ACC Chair: The evolution of private credit into mainstream financing
By Stuart Fiertz, Chair, Alternative Credit Council (and Co-founder, President and Director of Research, Cheyne Capital)
Published: 08 February 2018
Whether it is supporting manufacturing or healthcare, or providing funding to companies that can revolutionize renewable energy, the private credit industry is now truly instilled in supporting companies to grow and achieve their goals. The industry is lending to businesses at record levels and having witnessed a 20% compound annual growth rate since 2000, it is now expected to hit $1tn by 2020, according to recent research by the Alternative Credit Council (ACC).
Borne out of the financial crisis of 2008 and banks’ constrained ability to lend, private credit is now seen as an accepted and credible source of finance and a standalone asset class. The current run of low interest rates has fuelled the hunt for yield, with attractive, decorrelated returns drawing the attention of investors, while the flexibility to structure loans that suit specific needs and offer financing at speed have appealed to borrowers. That has already led to increased levels of repeat business, in particular from those that were already provided funding to grow and are now looking to expand further through bolt-on acquisitions. Interest rate increases could attract more capital into the industry, as investors look to diversify their portfolio and secure uncorrelated sources of income.
The ACC research, titled ‘Financing the Economy’, highlighted numerous positive signals around the sector. Managers are increasingly willing to invest for the long term; in fact, 63% said they preferred terms of between two and six years. Almost a quarter stated they favoured terms of six years or more, compared with only 8% in 2015. Such appetite for longer investment horizons will appeal to pension funds and insurance companies as they seek profiles that can match their own liabilities and could attract further capital into the industry. The size of deals also underlines the commitment of managers to see borrowers succeed with their businesses, with some 45% of managers saying they target loans of between $25mn and $100mn, while one-fifth eyed deals in excess of $100mn.
Research showed SMEs remain important recipients of private credit, with one-third of committed capital lent to SMEs and mid-market businesses. Lending to larger businesses is on the rise, receiving around one-fifth of all lending, which highlights that private credit managers are utilizing their expertise and experience to offer specialized finance solutions beyond their traditional mid-market base.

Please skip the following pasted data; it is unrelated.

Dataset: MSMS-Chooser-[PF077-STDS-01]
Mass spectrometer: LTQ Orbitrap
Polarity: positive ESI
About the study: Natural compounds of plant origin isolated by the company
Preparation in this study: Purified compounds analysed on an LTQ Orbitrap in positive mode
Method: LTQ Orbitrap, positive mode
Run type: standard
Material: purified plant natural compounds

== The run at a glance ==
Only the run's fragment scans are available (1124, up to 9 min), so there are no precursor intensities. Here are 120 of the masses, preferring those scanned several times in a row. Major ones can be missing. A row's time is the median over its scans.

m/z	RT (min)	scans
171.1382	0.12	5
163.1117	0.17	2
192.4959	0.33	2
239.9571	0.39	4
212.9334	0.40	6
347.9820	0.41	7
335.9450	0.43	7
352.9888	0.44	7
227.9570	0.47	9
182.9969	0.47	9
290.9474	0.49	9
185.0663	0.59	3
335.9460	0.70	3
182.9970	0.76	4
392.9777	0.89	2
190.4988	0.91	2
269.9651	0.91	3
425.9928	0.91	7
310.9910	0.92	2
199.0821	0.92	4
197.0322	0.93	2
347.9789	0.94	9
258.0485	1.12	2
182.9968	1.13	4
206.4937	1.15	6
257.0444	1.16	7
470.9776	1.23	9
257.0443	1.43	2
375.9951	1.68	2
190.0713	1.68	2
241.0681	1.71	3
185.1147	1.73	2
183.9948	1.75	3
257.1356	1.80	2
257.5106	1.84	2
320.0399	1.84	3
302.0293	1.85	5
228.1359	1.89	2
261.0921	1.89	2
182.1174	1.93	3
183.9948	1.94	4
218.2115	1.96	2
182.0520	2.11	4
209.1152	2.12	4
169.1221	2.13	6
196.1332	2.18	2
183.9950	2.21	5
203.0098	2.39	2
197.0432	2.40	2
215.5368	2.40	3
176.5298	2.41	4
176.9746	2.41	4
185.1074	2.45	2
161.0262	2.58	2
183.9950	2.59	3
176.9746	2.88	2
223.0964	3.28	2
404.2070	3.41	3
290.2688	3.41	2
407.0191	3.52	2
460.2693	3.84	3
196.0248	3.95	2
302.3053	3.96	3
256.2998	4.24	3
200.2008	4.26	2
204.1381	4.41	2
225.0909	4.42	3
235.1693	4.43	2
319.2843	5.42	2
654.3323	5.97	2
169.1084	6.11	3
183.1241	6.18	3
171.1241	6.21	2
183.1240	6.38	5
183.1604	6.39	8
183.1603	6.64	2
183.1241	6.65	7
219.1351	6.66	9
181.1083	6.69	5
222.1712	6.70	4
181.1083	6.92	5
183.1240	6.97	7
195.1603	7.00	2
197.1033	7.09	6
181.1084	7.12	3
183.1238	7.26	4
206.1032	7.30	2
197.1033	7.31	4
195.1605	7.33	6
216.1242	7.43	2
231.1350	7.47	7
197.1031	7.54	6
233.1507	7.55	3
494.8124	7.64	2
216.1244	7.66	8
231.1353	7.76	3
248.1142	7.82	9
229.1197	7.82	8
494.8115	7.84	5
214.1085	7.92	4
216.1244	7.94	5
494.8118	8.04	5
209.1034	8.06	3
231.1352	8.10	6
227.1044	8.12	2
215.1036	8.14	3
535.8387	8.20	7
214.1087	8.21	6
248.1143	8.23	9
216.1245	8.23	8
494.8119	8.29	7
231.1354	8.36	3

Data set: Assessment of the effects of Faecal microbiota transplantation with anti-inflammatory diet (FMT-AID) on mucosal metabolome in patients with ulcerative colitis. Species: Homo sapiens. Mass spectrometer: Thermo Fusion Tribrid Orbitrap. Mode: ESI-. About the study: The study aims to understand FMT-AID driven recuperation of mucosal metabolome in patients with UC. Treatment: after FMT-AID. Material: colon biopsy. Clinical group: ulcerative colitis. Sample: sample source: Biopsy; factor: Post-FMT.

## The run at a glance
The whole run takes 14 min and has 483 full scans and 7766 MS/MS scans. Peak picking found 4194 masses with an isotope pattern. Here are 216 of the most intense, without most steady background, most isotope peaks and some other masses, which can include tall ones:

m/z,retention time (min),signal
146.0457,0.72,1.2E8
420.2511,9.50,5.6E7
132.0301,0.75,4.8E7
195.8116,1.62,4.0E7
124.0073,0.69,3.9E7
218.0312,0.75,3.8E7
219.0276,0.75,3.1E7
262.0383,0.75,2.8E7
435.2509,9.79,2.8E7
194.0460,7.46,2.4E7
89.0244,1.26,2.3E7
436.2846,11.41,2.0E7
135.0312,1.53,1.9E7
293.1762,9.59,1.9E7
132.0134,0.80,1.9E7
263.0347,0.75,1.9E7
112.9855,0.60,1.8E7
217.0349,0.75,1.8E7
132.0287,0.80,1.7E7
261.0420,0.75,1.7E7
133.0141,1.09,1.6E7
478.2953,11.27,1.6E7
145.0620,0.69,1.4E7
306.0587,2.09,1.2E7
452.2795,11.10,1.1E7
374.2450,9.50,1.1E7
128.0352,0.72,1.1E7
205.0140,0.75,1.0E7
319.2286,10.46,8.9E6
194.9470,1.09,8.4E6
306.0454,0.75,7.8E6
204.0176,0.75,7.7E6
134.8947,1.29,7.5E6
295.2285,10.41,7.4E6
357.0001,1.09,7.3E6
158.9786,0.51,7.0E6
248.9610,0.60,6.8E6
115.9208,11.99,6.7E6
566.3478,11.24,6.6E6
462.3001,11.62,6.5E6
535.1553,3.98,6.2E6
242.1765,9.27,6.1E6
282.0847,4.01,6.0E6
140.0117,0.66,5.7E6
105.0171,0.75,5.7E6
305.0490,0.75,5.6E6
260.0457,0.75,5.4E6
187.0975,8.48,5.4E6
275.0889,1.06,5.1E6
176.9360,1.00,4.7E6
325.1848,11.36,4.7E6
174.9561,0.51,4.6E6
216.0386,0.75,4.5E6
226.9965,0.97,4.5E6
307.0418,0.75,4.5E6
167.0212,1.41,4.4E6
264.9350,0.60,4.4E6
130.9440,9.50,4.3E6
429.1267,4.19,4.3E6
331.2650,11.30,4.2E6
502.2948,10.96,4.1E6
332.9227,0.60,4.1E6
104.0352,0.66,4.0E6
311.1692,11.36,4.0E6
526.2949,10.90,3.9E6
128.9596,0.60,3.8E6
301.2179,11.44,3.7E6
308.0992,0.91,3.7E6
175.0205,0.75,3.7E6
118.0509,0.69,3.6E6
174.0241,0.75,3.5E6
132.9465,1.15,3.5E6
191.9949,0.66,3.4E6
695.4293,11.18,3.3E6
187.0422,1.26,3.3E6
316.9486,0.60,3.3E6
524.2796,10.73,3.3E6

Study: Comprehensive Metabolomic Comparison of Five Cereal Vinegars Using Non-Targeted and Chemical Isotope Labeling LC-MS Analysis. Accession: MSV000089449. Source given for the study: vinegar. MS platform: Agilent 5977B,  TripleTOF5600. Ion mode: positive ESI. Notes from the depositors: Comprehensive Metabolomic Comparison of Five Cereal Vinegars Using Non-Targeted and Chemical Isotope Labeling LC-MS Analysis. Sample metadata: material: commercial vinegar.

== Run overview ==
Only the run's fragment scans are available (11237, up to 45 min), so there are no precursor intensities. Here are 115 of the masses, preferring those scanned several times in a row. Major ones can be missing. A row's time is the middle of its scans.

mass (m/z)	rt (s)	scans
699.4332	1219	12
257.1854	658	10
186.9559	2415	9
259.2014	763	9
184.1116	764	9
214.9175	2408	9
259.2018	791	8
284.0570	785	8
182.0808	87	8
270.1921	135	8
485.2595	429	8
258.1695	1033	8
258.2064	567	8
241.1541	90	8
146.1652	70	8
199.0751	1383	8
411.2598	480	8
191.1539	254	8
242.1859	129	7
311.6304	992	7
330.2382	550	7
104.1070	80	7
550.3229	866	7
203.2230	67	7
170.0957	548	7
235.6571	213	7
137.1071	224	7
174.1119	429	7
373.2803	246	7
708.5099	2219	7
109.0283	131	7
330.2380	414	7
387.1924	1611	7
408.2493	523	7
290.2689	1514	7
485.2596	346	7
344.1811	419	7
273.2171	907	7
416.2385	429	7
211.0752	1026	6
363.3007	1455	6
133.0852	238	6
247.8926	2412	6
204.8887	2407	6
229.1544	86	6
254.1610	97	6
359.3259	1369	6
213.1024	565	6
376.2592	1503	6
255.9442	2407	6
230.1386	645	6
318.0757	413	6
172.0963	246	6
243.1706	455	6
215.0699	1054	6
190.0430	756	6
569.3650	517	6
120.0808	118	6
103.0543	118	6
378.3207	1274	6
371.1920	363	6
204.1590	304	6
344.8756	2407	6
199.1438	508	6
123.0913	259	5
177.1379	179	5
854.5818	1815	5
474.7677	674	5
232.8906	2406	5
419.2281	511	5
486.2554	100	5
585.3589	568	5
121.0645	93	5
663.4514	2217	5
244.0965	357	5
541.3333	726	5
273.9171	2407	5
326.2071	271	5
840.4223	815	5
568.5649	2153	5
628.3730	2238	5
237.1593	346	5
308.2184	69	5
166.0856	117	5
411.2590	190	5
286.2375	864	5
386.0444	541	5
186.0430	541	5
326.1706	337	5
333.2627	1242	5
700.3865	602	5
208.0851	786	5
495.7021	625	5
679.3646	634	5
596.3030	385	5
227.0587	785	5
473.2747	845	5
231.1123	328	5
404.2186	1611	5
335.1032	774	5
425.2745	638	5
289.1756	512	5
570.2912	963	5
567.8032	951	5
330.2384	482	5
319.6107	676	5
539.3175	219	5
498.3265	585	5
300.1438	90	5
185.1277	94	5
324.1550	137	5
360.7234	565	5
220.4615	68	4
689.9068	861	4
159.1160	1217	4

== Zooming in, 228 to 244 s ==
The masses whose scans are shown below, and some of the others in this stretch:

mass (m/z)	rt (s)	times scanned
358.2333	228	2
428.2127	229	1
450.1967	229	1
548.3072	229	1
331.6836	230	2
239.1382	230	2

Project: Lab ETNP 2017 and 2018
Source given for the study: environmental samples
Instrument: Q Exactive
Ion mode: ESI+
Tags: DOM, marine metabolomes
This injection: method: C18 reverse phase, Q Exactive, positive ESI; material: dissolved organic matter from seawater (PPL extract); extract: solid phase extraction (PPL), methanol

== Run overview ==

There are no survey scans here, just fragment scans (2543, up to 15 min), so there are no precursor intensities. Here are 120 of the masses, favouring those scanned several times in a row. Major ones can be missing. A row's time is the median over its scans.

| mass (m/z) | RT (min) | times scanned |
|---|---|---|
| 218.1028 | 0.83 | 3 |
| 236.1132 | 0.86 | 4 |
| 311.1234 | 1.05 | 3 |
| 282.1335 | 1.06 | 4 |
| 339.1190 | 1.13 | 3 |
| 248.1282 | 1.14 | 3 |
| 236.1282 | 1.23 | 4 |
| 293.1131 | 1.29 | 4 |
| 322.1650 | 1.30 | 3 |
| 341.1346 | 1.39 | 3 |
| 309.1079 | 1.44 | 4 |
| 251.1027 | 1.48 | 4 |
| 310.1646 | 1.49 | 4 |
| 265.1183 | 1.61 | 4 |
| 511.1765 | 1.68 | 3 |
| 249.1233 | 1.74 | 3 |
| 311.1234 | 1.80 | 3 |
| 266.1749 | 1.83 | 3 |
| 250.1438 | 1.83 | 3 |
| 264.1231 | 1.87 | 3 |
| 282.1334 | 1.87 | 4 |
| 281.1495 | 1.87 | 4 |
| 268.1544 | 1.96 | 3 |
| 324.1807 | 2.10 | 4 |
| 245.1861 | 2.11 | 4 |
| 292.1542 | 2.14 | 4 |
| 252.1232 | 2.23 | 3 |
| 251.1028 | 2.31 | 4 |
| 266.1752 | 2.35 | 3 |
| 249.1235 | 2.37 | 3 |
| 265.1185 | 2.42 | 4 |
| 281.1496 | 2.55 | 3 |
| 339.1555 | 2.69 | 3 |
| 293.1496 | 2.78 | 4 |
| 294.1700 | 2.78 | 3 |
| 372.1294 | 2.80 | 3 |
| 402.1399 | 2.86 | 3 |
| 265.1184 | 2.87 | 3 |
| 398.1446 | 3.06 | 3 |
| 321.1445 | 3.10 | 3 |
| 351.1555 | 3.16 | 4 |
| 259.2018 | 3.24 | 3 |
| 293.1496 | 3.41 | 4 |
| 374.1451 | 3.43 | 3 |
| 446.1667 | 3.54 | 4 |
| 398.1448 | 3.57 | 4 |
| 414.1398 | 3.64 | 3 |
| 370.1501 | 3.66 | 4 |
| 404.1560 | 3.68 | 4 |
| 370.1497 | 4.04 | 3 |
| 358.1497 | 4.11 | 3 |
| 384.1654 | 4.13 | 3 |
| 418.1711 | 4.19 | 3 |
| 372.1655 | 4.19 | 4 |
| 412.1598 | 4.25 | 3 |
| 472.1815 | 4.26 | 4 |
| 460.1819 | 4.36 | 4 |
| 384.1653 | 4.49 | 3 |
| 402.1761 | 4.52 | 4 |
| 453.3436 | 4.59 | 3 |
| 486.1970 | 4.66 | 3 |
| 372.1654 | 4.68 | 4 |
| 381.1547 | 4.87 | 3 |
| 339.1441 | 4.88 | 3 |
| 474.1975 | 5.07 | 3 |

Headline dry powder figures – also known as available capital – may attract publicity but are only about one-third of the industry’s total assets. It is common for managers to adopt a one-third investment strategy over a three-year period and as the industry continues to grows, absolute levels will naturally rise. Still, dry powder is at its lowest level in several years and is dramatically lower than the 45% levels seen leading up to the financial crisis (2000- 2008).
Growth of the industry is now also spilling into new markets to create a truly global industry, as the appeal of private credit is recognized and we do not see this waning as we head into 2018. ACC research found that outside the established areas such as the UK and the US, managers saw Germany, France and Canada as offering the most growth potential. Growth across Europe and Asia-Pacific had been particularly helped by regulatory reform and the ACC will continue its work to encourage positive reform that will support the sustainable development of private credit.
As new players enter, the industry has become increasingly competitive. It should not come as a surprise that the private corporate loan market has shifted noticeably in favour of borrowers in terms of coupons and covenants over the past three years. Nearly half of private credit managers stated that covenants had become less demanding over the past three years, with only 14% saying loan terms had become more demanding. This flexibility is one of the many factors the industry excels at when compared with banks. Increased competition has not compromised several pillars that characterize the industry. Private credit managers continue to primarily use closed-end fund structures, leverage across the market remains modest and lending standards and due diligence continue to be robust. The industry’s mantra is now implanted: ‘cautious and rigorous’ in its approach to lending. As the sector matures, this will be an essential requisite to sustainable growth of private credit.
Going forward, we expect a greater appreciation of the breadth of the private credit industry. Moreover, we expect to see stressed and distressed private credit managers play a key role in the restructuring and recapitalizing of the €1.1tn of NPLs on European bank balance sheets. Commensurate with that opportunity will be an increase in the capital committed to that role. The underlying companies will be injected with new dynamism which will contribute to the healthy growth of the real economy.
This article was originally published in the 2018 Preqin Global Private Debt Report.